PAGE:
Last week I had a day off, so I took the opportunity to go up to Telavi. For me, it was the perfect place to go for a day trip: it’s one of my favorite places to visit in Georgia (the view of the Caucasus is incredible); it’s relatively close to Tbilisi; I know the way well (when I lived in Kakheti my supervisor was based in Telavi), so I didn’t have to do much work to prepare for a trip; one of my best friends lives there; and they’ve finally finished the construction downtown!
I took a marshrutka from Ortachala station for two reasons. 1) It’s in a neighborhood I know well and 2) sometimes those marshrutkas go through the Gombori pass (as S and I discovered back when we were new to the marshrutka thing), and I hadn’t been through the pass yet and wanted to see it. Unfortunately, I wound up on a long-haul marshrutka, but I was in no hurry and appreciated the opportunity to see what my old stomping grounds look like in fall.
When I arrived in Telavi, I met up with my friend and her friend, and we went to lunch. The food scene in Telavi has exploded since last time I was there. The cafe where we ate, Blitz, is apparently the place to be. They always serve shwarma and pizza, and often have daily specials–I’ve heard tales of lasagna and curry. I ordered the best pizza I’ve had in Georgia–it bore no resemblance whatsoever to khachapuri, had an excellent thin crust, and was even dusted with Italian herbs–highly recommended. My old supervisor was there eating lunch, too. After lunch we went for a stroll down the newly renovated main street. I thought it was nice, but my friends who live in Telavi weren’t impressed–they say it looked fine before, and looks fake now. I’d only ever seen it covered in scaffolding, so my frame of reference is quite different from theirs. We wandered to a lovely new park that is sadly already falling apart–this project was certainly “completed” in a rush. The view, however, was unaffected by the sloppy construction work, and it was incredible. Sadly none of us had a camera to capture the mountains that day–it was a somewhat gray day, but though the Alazani Valley was filled with mist, and the Caucasus themselves were clear. It looked like something out of a fantasy novel. Then we paid a visit to the Giant Plane Tree. I wasn’t expecting anything special, but that tree really is giant! It’s not a place to spend a long time, but it’s certainly worth taking a gander.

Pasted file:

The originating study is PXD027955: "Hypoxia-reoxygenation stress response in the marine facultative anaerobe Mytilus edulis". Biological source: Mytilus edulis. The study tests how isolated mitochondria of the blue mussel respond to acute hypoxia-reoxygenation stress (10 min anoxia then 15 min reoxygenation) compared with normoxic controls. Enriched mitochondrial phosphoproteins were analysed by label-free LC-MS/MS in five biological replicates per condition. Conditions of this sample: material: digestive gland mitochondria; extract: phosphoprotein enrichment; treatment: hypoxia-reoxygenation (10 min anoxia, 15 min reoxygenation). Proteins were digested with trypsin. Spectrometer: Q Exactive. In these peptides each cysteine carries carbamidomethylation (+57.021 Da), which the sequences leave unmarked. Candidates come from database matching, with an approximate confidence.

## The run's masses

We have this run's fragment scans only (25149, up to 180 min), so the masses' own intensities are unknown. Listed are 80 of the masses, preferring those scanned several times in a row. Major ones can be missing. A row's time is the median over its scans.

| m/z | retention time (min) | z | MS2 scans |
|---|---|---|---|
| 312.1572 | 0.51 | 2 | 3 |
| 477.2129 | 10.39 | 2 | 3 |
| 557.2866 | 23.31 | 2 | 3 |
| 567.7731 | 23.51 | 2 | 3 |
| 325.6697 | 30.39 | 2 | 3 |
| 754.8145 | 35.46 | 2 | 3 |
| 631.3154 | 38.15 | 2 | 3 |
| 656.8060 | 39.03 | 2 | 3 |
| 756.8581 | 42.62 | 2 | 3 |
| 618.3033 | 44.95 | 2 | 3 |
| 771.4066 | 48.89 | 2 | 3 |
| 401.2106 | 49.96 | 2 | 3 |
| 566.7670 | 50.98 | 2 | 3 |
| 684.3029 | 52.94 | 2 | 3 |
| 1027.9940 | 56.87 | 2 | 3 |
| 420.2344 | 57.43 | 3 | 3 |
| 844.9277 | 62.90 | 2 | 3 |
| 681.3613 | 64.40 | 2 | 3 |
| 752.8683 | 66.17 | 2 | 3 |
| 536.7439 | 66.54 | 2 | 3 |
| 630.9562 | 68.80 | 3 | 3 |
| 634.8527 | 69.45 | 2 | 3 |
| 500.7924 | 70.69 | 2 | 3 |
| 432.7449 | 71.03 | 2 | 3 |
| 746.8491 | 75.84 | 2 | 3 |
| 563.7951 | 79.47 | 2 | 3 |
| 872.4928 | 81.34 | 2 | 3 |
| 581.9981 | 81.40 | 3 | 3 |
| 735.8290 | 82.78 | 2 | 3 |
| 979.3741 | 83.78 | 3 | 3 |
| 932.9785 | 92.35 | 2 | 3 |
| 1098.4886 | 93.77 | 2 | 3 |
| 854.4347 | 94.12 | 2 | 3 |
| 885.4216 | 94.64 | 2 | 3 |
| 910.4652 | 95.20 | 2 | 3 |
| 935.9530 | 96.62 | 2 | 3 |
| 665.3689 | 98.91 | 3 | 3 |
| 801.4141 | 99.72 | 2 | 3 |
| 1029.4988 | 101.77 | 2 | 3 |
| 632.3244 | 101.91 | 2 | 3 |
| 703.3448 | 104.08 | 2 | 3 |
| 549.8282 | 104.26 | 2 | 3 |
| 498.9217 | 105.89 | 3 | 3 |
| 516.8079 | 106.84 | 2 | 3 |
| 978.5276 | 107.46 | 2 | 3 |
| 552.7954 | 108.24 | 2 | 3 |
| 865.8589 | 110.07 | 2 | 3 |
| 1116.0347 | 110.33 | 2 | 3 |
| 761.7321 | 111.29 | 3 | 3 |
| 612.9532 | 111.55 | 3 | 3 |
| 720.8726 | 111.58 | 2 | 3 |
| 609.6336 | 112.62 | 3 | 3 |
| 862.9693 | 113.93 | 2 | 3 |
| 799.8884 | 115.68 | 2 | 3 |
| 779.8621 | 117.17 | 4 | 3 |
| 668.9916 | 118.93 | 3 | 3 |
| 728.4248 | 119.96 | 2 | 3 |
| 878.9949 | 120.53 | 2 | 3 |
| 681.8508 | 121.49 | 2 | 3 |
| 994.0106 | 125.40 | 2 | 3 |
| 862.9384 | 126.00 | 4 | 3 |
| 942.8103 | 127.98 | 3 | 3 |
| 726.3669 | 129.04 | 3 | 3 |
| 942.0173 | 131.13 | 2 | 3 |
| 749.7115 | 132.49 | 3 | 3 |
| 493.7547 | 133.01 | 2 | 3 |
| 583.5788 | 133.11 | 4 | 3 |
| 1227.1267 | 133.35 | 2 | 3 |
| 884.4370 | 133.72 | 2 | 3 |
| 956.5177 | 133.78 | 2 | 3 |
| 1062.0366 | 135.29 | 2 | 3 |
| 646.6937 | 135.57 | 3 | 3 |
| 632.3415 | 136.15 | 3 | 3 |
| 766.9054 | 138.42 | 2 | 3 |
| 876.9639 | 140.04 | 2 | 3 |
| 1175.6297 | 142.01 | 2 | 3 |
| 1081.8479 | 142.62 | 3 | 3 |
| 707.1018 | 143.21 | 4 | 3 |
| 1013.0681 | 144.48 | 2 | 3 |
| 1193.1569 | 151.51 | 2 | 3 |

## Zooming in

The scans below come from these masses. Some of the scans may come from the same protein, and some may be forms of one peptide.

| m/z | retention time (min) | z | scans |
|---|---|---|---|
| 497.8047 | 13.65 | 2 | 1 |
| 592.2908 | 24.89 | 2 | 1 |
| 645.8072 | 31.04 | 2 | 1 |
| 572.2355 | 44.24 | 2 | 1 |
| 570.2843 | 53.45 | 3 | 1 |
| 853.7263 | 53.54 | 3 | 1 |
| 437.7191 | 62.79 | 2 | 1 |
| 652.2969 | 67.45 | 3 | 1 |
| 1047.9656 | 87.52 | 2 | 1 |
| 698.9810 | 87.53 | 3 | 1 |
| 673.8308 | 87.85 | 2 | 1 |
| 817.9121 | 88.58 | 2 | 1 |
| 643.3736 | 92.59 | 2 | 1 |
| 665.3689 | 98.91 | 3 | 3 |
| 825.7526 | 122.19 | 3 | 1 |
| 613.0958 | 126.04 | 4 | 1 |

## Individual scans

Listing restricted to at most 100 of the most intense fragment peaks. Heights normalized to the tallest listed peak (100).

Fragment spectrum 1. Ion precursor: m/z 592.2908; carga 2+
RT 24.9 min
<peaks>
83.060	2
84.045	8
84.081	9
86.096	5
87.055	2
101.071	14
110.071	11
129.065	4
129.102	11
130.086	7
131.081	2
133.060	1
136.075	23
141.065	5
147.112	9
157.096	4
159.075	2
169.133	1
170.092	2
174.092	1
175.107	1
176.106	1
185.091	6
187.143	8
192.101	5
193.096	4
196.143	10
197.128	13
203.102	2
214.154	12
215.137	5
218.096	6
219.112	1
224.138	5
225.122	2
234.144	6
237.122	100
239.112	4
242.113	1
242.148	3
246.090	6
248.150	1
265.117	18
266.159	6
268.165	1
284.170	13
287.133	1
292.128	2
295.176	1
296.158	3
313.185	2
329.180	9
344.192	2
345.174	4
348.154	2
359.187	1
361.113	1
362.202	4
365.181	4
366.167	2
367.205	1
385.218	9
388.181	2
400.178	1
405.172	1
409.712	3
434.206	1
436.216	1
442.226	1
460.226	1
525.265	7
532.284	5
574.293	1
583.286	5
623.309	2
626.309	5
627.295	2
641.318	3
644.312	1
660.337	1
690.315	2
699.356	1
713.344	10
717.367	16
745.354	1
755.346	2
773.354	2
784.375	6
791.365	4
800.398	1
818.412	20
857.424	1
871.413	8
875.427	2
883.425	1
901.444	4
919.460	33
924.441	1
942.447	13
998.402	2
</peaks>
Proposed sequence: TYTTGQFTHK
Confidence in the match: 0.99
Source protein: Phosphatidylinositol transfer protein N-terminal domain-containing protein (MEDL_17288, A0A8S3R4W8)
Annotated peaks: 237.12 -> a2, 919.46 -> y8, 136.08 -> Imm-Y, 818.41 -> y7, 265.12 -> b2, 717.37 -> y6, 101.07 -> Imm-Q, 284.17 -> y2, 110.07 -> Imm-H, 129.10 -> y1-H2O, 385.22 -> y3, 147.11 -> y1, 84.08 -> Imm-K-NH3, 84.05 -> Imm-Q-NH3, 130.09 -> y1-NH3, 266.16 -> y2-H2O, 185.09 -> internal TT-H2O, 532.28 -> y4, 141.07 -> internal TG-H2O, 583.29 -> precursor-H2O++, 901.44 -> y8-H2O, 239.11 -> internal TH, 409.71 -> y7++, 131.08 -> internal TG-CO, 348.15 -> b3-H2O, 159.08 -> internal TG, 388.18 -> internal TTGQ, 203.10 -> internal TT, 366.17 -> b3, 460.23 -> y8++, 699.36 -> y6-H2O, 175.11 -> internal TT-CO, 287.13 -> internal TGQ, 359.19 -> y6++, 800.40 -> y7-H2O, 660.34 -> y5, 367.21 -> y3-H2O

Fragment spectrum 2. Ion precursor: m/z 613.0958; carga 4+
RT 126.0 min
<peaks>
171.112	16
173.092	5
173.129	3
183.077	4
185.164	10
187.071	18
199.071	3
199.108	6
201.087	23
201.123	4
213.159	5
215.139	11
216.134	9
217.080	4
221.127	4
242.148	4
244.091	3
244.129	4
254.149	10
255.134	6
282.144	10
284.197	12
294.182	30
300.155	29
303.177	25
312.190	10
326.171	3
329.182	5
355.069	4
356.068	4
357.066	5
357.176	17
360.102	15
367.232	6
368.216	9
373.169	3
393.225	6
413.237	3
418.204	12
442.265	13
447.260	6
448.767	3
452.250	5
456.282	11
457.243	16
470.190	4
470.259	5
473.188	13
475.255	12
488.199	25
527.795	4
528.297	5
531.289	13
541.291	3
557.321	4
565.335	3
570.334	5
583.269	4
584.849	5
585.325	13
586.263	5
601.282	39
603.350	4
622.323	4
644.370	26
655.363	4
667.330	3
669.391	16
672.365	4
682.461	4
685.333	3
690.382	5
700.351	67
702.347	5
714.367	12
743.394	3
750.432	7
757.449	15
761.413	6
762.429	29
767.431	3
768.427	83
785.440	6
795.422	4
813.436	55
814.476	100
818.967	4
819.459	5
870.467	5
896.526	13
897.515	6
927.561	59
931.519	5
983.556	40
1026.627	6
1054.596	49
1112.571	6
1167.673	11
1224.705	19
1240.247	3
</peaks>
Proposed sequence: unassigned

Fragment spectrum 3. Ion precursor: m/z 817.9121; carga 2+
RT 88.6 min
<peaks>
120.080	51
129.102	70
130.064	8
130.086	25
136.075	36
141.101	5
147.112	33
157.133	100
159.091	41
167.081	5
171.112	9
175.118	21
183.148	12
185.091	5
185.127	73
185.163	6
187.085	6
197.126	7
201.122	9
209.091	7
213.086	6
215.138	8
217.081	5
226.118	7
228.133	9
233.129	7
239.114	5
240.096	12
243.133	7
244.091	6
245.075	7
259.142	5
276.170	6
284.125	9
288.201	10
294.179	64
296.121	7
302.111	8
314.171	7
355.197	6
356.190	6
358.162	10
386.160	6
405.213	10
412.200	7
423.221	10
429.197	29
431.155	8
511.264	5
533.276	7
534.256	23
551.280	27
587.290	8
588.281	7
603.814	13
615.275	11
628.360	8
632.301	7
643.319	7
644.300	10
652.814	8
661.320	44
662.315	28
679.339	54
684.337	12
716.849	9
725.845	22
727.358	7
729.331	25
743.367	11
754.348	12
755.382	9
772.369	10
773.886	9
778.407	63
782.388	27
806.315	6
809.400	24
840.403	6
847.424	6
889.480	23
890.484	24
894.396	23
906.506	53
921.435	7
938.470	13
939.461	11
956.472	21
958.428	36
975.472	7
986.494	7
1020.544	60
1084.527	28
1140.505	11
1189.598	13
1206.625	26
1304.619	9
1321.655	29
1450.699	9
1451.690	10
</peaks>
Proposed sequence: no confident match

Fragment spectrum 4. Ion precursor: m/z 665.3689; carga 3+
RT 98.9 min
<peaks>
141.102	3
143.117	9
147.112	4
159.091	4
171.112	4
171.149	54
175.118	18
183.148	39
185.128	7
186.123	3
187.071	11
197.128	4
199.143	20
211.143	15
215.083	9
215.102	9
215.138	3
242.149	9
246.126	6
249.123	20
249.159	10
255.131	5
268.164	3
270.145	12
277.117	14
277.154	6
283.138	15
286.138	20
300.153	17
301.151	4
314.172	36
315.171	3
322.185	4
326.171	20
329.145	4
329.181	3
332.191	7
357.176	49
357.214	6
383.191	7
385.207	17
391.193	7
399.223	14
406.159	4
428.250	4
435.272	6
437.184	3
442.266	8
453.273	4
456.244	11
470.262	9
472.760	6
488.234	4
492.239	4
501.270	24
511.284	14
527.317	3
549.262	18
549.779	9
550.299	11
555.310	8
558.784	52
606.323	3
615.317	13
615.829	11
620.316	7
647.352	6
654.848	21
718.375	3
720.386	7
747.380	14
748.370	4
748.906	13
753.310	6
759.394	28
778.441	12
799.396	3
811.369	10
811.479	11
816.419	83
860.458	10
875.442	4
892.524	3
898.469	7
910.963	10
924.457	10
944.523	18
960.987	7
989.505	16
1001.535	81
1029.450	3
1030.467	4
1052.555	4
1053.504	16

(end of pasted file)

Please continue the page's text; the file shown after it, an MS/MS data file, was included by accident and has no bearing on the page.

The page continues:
I returned home via shared taxi, a first-time experience for me. My friend thinks they’re more comfortable and less hassle than marshrutkas, but I don’t know if I agree. The catch for me, though, was that the shared taxis almost always take the Gombori Pass and the ride is much shorter (it also costs 3 GEL more). I finally made it through the Gombori Pass as the sun was setting, and it is a beautiful part of Georgia!